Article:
I was Luke Skywalker deftly flying my X-wing fighter through the labyrinth of the Death Star as TIE fighters attacked and fell. I pitched and rolled. I would save Aldaraan. Okay, enough Star Wars geek coo-coo talk. After I crossed the finish line, I rolled up alongside a good friend and said, “I’ve been racing road bikes for what now, 7 years, and this is the first time I could see my way through the chaos that is a bunch sprint finish. Heavenly harps and Disney birdies circled my head. It wasn’t chaotic. It was clear and calculated. I was calm and cool. It wasn’t any scarier than parallel parking on Michigan Avenue in Chicago. Granted my placing wasn’t anything special, but now I know I can do this.
Normally a sprint for me is like a demonstration of what it feels like to have Autism, an overload of sensory information. Colors flash by you in both directions. Your smell cork brake pads burning, hear a cowbell, a guy cuts in front of you, you lean to avoid contact, a little girl shouts from the sidelines, you see the 200 meter sign, a hole opens, and shuts down just as quick. Somehow I was Matt Damon in Goodwill Hunting, able to see the answer to the problem in my head and show the math to prove it. It all made perfect sense. Yesterday the chaos was nothing more than driving toward the finish and making rational split second decisions till I arrived at the front. If X, then Y. If Z then A. The speed, closeness of the riders and distractions were secondary. I felt as if I were running through the concessions crowd during the 7th inning stretch without hitting anyone and bagging the 12th urinal in the men’s room.
It was more than following “a good wheel.” The sprint actually started 5-6 miles away on the back stretch. Halfway through the lap, a slight uphill rise into a right turn onto a skinny twisty road proved to be a choke point that stretched out the pack every lap. Even warming up, I knew I had to be near the front going into that corner or you’d end up at the mercy of others letting gaps go. The first half of the last lap all I thought about was being in a good spot through that corner. I did have my eye on two wheels, a Team Type 1 development rider and a stalwart veteran from Zephyr Wheel/Cyclesport. I had a third eye on a big dude from a Pittsburg team. All three were in the mix at the front. The “good wheels” were more of a sign that I was in the right place than a golden ticket to the podium.
From there it was a matter of defending position and staying with one of those wheels. Guys would come around on both sides, and like a jewelry store smash-and-grab heist you had to take it when you saw it to stay near the front. On The final right hand turn onto the finishing road, swinging a bit too wide I lost some ground and my “good wheels” by letting a few go by underneath. I remember clearly thinking that this was the moment where I could ease up and ride it in for a mid-pack finish, or drive forward and make the most of it. I got up on the pedals over the next riser hill and stuck my bike into the first hole I saw. Now committed, I drove forward making my way to the stack of $29.95 DVR’s at Best Buy on Black Friday. I woke up at 3am, camped out on a lawn chair in 25 degree weather and by God I’m getting that deal.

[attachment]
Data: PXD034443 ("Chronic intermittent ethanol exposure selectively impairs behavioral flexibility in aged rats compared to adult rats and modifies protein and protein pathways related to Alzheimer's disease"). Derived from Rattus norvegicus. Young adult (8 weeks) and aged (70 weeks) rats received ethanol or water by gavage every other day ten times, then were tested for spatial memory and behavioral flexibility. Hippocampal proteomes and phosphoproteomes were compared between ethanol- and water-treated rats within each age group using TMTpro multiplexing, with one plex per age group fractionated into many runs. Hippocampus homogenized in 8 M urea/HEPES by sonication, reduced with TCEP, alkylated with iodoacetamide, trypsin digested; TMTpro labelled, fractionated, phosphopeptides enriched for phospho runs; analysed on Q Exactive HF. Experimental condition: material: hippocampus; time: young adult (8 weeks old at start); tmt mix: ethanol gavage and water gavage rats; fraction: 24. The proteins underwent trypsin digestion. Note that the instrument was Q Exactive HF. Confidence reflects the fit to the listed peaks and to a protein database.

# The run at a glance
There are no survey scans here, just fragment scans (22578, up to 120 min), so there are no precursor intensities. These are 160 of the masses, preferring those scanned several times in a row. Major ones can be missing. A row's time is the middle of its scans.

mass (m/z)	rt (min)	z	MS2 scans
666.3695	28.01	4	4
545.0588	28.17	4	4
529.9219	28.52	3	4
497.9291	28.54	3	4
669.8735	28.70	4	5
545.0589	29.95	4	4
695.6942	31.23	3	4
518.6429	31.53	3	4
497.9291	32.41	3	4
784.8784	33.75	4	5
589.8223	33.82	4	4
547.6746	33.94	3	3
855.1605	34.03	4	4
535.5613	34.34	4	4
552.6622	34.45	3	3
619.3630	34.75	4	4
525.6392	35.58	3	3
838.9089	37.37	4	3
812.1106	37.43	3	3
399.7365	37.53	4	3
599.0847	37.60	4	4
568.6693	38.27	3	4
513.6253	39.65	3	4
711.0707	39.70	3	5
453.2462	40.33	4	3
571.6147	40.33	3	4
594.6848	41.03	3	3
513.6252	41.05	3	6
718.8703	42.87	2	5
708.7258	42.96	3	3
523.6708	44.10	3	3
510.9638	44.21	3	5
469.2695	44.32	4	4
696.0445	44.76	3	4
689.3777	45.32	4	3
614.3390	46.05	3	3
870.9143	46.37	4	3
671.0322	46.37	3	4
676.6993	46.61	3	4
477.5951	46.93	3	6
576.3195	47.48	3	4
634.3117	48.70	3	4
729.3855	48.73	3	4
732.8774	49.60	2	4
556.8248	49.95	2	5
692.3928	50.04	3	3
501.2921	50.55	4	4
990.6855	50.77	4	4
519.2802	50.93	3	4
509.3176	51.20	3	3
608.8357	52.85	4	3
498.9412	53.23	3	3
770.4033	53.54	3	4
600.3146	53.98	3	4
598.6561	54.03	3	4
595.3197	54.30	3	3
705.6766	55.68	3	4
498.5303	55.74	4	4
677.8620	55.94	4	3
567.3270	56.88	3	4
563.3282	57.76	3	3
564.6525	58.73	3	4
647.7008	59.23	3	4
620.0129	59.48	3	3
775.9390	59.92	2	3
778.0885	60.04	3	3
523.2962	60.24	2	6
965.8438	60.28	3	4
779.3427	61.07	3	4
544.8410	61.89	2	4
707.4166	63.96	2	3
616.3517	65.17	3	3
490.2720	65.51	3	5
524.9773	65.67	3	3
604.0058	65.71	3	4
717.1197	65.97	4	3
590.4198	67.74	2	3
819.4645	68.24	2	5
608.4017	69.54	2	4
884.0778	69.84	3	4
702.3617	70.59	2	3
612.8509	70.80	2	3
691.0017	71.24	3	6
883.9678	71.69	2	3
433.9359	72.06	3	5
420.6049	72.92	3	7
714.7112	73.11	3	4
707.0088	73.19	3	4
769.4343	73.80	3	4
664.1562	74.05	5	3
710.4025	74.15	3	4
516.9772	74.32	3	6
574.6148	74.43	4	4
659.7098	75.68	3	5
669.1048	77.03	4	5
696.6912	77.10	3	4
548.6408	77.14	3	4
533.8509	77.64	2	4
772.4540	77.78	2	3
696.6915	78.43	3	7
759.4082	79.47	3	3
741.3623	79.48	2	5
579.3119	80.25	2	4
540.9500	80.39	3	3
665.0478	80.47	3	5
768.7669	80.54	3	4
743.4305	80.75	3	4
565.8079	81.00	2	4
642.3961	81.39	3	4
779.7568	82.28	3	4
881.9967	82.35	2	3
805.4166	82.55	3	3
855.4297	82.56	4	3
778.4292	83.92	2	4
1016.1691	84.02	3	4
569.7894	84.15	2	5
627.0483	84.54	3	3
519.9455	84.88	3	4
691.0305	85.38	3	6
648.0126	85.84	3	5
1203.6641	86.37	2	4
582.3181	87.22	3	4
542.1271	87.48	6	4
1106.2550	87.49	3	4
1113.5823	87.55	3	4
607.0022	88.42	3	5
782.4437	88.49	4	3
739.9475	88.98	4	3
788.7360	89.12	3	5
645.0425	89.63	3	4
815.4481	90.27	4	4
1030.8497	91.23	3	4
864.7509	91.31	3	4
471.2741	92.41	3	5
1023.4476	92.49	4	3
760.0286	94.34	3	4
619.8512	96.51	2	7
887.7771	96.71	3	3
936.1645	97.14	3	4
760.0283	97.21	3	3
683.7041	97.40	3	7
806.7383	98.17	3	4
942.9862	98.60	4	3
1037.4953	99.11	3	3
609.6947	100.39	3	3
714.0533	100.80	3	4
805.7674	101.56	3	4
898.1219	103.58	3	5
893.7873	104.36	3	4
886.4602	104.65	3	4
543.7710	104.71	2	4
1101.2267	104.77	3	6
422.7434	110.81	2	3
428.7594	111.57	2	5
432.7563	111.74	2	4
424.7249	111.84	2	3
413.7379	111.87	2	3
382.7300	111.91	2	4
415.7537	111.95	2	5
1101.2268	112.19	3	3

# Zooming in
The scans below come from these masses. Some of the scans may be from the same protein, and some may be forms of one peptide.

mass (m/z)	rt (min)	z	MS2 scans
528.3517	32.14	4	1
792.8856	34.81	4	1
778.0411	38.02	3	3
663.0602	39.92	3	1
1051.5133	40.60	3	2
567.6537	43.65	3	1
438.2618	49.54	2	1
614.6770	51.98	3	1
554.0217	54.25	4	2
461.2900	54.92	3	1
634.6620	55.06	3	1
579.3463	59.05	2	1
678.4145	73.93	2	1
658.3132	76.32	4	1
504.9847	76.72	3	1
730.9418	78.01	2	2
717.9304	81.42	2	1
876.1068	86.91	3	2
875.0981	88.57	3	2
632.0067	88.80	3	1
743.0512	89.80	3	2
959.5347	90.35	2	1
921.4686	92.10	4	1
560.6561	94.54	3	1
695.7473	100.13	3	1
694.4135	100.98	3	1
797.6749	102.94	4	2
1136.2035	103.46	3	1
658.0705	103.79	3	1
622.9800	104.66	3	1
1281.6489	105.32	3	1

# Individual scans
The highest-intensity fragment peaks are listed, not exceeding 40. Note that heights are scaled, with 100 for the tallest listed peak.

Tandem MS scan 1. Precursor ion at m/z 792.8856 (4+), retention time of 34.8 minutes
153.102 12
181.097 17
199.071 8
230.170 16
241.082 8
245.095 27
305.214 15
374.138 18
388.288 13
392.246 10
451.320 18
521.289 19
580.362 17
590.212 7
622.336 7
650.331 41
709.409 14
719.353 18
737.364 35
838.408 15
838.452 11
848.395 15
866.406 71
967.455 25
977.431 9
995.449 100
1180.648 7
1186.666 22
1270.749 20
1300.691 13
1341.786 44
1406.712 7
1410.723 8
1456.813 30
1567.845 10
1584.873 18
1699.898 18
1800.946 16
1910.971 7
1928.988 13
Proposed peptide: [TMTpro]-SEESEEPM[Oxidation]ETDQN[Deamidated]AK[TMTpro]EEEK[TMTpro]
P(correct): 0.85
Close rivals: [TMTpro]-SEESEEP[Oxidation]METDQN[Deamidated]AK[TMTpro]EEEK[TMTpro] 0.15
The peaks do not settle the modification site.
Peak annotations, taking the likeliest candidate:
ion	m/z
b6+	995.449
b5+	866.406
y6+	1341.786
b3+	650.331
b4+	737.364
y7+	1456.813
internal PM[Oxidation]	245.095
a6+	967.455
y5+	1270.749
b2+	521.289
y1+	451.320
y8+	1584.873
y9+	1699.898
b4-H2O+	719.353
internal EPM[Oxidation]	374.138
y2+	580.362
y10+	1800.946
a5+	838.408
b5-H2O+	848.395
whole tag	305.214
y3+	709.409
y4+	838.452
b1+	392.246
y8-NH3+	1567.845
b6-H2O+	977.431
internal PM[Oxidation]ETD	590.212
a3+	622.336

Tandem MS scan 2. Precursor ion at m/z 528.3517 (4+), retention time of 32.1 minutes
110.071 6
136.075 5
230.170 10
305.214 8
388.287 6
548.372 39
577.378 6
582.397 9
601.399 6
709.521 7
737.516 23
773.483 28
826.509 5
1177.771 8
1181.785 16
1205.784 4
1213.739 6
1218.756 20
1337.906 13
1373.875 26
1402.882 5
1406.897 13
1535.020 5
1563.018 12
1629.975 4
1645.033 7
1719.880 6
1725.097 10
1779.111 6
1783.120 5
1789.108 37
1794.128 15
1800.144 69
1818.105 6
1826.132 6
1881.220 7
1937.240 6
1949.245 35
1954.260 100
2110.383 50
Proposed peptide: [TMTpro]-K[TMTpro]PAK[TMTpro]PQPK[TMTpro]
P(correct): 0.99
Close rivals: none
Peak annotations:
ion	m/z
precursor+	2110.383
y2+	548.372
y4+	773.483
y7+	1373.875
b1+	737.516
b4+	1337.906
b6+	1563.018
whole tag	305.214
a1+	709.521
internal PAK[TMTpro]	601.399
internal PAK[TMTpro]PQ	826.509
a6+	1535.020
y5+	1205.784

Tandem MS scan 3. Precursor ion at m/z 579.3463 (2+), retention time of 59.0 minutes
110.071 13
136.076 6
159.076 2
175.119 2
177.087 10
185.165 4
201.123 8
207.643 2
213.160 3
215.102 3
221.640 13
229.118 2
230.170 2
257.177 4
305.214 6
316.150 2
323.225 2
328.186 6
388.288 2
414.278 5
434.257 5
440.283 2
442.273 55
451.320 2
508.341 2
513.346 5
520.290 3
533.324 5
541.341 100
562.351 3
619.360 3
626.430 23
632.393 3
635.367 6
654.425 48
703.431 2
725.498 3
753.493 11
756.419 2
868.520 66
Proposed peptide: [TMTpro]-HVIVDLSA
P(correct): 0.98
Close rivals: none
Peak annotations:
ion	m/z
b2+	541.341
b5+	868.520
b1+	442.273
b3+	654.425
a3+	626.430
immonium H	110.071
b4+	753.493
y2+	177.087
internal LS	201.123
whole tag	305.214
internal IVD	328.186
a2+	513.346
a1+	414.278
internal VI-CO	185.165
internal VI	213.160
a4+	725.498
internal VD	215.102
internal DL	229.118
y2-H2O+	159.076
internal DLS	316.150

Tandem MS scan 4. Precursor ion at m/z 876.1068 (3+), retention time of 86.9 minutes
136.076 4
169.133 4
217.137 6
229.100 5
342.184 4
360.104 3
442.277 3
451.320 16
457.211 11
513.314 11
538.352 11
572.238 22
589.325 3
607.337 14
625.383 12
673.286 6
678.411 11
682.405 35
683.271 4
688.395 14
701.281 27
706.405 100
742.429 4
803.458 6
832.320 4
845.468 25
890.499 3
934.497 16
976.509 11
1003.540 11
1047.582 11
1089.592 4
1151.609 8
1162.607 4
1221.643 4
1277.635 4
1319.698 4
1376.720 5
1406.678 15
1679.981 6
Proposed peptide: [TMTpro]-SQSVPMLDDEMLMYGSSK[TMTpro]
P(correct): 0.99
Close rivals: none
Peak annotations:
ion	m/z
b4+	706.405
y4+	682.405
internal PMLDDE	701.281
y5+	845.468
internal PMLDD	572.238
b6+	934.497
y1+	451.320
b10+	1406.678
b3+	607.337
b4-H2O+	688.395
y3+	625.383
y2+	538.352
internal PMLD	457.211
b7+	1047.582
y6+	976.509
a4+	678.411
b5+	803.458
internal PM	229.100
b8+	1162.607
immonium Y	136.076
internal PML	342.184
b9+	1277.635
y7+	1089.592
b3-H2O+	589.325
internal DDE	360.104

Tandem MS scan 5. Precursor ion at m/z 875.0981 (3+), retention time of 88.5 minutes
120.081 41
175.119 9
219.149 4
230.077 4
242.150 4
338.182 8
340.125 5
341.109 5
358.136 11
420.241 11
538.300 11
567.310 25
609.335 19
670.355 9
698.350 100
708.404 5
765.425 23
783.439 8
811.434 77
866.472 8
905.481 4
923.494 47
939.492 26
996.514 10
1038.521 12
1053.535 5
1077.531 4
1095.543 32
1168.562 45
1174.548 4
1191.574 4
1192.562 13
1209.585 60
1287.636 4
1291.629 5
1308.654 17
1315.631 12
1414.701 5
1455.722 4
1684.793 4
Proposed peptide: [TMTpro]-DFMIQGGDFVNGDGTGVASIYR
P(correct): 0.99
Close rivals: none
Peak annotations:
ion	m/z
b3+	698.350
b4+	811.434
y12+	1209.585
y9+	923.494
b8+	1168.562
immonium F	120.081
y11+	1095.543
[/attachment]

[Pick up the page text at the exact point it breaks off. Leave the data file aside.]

On earlier laps, with the wind pushing from the Northwest, I remember the right side of road over the overpass would open up as riders drafted more toward the centerline. I poked my way to the right and rode it up past a couple before the lane shut down. Down the hill and back up the next rise, a rider shot left to right across my bow almost touching my wheel. I had to pinch off some brake and pitch to my right an inch to avoid it. I drove on. Boxed in on the right and somewhere in twentieth-land, I stayed on the gas patiently waiting for something to open up. The 200 meter sign was in sight. The sprint opened to both sides of the road. Riders fanned left, leaving Swiss cheese holes in front of me. I shot forward and dug deep sliding past spent riders and ping-ponged my way forward. I could see the finish line tent, open real estate and a smattering of riders. 2-3 more ran out of steam before the line. Left. Right. I surged past. Crossed. I counted the guys in front of me. 3-3-3-1. I counted again. 4-3-3-1. 11th or 12th. Oh, and there’s my “good wheel.” Not too shabby I thought. It wasn’t so much where I finished, but how I got there that I was happy about. I figured this thing out. I haven’t been so excited about something so mediocre since the day I front parked my car to get elusive street parking on Michigan Avenue in Chicago.